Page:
CHINA - It is probably fair to say that a trip to Chaozhou is not on the itinerary of most tourists to China.
With a population of less than three million, Chaozhou is not a bustling city like Guangzhou, which is located in the same province, a six-hour drive away. Neither does it boast famous attractions like those found in Beijing, Xi'an or Hangzhou.
But none of these things matter if you are Teochew, like me. Then travelling to Chaozhou becomes quite a big deal.
My grandparents hailed from Chaoan, a town located about half an hour from Chaozhou. They were village dwellers who spent most of their time tending to their small plot of land at home, so the rare trip to the bright lights of Chaozhou was just about the biggest journey they embarked on.
That was, of course, before they topped it all by taking a week-long boat ride to Singapore where they stayed for good.
I never saw what Chaozhou was like during their time, even though my grandparents would speak about it sometimes. But it seems like some things have not changed very much.
Bridge with missing cow
For one, the city's picturesque Guangji bridge - considered one of China's "four famous ancient bridges" - is still standing just outside Chaozhou's old city walls.
My grandmother used to recite a phrase about the bridge, recounting 24 pavilions, 18 boats and two cows.
It makes little sense until you see the structure.
Built in 1171, Guangji bridge spans 500m across the Han river and has 24 pretty pavilions dotting its length. Melding architectural style with engineering genius, the centre of the bridge consists of 18 boats linked by chains, which can be unlinked to allow large vessels to pass through.
The two large metal cow structures are the final touches to the bridge, added supposedly as auspicious figures to prevent the river from flooding. Only one cow remains today.
The joke goes that one of them "slipped away" after getting tired of guarding the bridge, but it was most likely swept away during a flood.
Across the river, the Hanwen temple honours Han Yu, a Tang-dynasty scholar whom Teochews revere. He is generally credited as the founder of Chaozhou, who - after being exiled to this sleepy town - promptly transformed it into a thriving port in only eight months.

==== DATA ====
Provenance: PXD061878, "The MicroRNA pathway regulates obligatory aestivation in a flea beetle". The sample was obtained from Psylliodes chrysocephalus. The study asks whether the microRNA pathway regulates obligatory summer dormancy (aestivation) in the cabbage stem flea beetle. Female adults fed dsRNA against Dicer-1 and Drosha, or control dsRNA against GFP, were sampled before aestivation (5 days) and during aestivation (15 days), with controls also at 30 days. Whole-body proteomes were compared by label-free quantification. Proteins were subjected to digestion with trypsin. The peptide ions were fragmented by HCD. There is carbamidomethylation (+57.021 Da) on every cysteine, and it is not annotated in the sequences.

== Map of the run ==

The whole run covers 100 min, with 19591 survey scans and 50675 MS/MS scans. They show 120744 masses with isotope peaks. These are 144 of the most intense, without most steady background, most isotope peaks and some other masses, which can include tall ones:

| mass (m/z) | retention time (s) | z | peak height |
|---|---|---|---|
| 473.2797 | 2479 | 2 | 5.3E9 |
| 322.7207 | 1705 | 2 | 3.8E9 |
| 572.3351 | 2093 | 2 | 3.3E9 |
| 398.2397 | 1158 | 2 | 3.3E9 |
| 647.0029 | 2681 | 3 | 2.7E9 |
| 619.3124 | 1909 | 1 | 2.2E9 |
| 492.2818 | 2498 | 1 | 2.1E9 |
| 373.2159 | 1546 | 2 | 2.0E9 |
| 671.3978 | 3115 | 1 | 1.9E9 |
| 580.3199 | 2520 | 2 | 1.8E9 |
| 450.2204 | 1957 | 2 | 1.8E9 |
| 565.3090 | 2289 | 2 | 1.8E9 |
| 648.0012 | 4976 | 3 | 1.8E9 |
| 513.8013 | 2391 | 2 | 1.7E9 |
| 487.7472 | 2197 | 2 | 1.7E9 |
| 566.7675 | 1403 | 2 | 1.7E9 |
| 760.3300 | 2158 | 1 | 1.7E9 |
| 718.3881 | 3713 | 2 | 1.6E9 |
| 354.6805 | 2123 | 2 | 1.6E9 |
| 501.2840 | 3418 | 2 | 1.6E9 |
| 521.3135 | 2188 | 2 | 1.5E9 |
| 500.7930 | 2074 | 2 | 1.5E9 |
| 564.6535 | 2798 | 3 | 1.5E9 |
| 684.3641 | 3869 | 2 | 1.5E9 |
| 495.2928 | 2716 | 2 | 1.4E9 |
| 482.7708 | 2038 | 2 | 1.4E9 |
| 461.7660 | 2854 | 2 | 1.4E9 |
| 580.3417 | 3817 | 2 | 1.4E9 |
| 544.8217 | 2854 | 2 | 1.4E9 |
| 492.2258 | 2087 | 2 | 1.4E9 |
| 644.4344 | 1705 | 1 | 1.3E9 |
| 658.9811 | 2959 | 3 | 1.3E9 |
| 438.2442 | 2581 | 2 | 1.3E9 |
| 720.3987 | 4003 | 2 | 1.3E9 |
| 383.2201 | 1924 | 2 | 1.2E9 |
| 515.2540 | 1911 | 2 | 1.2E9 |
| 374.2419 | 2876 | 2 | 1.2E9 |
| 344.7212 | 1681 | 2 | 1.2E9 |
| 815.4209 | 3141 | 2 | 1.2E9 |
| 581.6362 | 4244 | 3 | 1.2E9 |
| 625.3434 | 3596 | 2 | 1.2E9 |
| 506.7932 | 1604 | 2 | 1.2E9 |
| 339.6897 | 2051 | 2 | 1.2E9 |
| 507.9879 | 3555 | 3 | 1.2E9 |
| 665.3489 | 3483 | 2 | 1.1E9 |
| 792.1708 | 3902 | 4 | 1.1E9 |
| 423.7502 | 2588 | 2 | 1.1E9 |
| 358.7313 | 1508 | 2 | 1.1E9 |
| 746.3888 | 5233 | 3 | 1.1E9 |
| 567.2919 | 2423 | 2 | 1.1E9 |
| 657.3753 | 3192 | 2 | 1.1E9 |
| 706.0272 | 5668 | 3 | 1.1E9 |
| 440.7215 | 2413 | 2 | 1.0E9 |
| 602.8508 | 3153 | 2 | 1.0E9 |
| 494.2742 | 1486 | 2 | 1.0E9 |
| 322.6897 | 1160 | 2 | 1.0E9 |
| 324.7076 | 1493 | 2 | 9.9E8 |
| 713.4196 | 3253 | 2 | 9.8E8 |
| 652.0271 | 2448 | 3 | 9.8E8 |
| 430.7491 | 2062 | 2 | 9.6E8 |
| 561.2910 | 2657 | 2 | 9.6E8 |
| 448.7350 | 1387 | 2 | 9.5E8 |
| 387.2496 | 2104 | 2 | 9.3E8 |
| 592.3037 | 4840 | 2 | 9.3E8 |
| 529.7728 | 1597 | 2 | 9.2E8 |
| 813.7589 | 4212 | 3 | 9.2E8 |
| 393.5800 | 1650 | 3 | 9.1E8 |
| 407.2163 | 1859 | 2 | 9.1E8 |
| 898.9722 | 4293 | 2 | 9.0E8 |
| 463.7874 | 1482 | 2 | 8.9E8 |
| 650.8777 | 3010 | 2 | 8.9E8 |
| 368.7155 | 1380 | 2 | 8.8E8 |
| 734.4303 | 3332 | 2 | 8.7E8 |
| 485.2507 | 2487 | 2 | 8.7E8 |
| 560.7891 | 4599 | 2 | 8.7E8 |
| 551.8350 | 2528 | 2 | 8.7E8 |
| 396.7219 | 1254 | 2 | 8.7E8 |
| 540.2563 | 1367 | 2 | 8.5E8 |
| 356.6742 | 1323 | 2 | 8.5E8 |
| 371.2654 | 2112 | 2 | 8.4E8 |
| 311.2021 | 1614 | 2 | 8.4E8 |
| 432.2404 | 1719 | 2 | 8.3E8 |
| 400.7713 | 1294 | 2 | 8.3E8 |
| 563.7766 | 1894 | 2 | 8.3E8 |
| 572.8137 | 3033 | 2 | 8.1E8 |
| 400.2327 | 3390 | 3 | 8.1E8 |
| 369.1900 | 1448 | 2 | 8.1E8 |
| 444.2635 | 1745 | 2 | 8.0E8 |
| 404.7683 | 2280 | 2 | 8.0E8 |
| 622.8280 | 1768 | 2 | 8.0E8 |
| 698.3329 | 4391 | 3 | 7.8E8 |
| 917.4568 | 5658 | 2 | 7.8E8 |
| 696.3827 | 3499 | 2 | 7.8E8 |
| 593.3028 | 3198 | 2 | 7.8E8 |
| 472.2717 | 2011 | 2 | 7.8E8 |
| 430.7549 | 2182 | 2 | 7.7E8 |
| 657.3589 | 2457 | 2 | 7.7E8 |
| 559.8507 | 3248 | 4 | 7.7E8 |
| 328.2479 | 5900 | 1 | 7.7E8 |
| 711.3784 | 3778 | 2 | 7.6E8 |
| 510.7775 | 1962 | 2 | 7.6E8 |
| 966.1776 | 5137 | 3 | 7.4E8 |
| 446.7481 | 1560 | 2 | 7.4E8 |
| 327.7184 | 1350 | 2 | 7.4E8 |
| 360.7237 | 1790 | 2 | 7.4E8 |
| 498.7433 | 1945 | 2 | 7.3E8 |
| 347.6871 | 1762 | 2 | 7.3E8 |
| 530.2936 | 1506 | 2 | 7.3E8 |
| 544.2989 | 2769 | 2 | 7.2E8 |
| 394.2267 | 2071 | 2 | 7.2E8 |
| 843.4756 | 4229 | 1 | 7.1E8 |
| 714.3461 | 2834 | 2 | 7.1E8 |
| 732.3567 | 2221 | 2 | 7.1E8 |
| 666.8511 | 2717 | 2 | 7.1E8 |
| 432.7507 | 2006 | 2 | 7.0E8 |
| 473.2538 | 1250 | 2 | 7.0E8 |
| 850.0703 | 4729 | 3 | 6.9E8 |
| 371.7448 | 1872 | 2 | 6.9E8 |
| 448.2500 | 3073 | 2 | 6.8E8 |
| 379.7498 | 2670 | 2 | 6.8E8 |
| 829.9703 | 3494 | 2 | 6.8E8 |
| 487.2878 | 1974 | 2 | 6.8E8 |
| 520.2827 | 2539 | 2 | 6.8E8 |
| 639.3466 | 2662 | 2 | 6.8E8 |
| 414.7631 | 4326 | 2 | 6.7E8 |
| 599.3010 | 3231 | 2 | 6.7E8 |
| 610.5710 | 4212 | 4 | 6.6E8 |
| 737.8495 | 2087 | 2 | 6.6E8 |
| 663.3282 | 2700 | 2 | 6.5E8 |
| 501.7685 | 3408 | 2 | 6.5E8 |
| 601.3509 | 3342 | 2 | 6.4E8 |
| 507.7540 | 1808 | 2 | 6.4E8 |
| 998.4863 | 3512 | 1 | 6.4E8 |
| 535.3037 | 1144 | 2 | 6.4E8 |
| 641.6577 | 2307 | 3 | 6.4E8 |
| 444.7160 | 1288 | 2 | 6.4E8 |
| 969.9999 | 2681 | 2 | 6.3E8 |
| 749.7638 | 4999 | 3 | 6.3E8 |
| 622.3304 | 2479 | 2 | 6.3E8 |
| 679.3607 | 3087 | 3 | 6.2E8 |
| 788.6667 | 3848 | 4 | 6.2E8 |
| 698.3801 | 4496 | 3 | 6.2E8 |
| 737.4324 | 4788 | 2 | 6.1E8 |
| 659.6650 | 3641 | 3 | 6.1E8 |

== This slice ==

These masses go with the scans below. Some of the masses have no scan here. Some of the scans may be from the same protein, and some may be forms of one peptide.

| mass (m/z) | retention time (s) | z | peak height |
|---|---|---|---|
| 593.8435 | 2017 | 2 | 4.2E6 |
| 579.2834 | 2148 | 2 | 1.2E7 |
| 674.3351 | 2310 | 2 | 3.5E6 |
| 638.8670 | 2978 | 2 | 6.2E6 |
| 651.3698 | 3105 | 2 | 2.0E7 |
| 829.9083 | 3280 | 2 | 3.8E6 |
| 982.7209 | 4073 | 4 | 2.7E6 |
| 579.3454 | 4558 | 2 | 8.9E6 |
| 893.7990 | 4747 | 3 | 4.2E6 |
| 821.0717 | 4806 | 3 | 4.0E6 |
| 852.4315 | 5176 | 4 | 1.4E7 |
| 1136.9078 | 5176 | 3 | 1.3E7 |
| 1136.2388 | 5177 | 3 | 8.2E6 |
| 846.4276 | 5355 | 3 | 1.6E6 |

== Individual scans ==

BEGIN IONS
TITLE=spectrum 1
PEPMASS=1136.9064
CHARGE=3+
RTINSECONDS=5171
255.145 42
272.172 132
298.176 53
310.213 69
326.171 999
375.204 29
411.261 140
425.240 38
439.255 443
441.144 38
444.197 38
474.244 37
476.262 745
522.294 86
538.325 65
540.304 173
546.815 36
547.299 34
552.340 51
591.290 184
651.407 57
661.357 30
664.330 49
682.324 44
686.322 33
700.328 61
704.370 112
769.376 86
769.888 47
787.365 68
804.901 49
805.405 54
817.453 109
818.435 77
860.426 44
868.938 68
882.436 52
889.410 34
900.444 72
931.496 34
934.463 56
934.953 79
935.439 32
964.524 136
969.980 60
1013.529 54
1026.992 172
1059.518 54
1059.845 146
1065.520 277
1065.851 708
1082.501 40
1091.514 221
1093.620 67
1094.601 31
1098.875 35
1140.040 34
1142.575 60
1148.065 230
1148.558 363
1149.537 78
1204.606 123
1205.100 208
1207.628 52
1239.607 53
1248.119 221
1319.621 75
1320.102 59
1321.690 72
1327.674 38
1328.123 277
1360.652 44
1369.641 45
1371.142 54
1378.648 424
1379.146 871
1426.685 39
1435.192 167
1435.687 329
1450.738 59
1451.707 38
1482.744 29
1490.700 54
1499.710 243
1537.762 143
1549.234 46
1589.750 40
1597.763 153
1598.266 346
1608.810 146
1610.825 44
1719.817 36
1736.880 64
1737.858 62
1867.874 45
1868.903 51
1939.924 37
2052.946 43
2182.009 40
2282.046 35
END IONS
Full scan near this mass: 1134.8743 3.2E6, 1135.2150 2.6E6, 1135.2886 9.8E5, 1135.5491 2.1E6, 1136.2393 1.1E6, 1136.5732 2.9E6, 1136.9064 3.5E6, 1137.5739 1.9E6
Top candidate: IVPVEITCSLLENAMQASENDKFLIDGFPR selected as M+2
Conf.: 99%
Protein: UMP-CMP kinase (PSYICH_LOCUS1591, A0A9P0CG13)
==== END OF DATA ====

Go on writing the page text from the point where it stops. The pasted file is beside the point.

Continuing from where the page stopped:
Such is his stature that he has also been credited with feats such as taming man-eating crocodiles in the Han river and stopping floods.
These are the little nuggets of history I learnt on my visit. On numerous occasions, I realised just how little I knew about the place of my ancestry.
It took me a while, for instance, to realise that the Han river ("han jiang" in Mandarin) is "hung kang" in Teochew.
For years, my extended family had dined at a Teochew restaurant in Singapore's Chinatown named Hung Kang, and I was none the wiser about the significance of its name.
But these dinners - and years of being brought up by my grandmother's cooking - had familiarised me with Teochew cuisine, which turned mealtimes in Chaozhou into real treats.
I could, for example, buy deep-fried spring rolls wrapped with pork and green bean, a delicious Teochew snack which you cannot buy in Singapore. My grandmother had, sadly, stopped making these for years.
I could also indulge in traditional "or suan" (right), or oysters cooked in a starchy sauce. The dish in Chaozhou was chock full of oysters, compared to the meagre few I tend to get at home when I order the closest equivalent in Singapore - the "or luah" or oyster omelette.
A meal including this and other dishes in Chaozhou old town - which is near the Guangji bridge and city walls - came up to just 40 yuan (S$8) for two people.
Even my hotel's complimentary breakfast of Teochew porridge was delicious.
One morning, we had lotus root and pork rib porridge, topped with pig's blood and bitterground fried with lotus root. Any Teochew would tell you this is the perfect start to the day.
What was particularly amusing to me was to see young people conversing to each other in fluent Teochew, when in my family, my younger cousins can barely string a few words together in the dialect.
And when locals find out that you can speak some Teochew, their level of camaraderie goes up another notch, and they will gladly chat with you about life here and overseas.
"Lai lai, jiak teh," one eatery's helper gestured to us in Teochew, even though we had stayed past the closing hours of the shop.
Chaozhou may not be home, not in the strictest sense of the word.
But it felt oddly familiar, and that warmed my heart.
- Jetstar flies from Singapore to Jieyang Chaoshan International Airport four times a week. From there, buses and taxis can go to Chaozhou.
- For the best views of Chaozhou's city walls, go after dinner. The walls are beautifully lit up at night.
- One of the best ways to get around Chaozhou is to take a trishaw around Chaozhou's old town, where most attractions are clustered. It should cost 10 yuan (S$2) or less to travel around town.
- Teochews are famous for their baked pastries. One of the most popular shops, located in Chaozhou's old town, is called Hu Rong Quan. Trishaw riders will know where it is.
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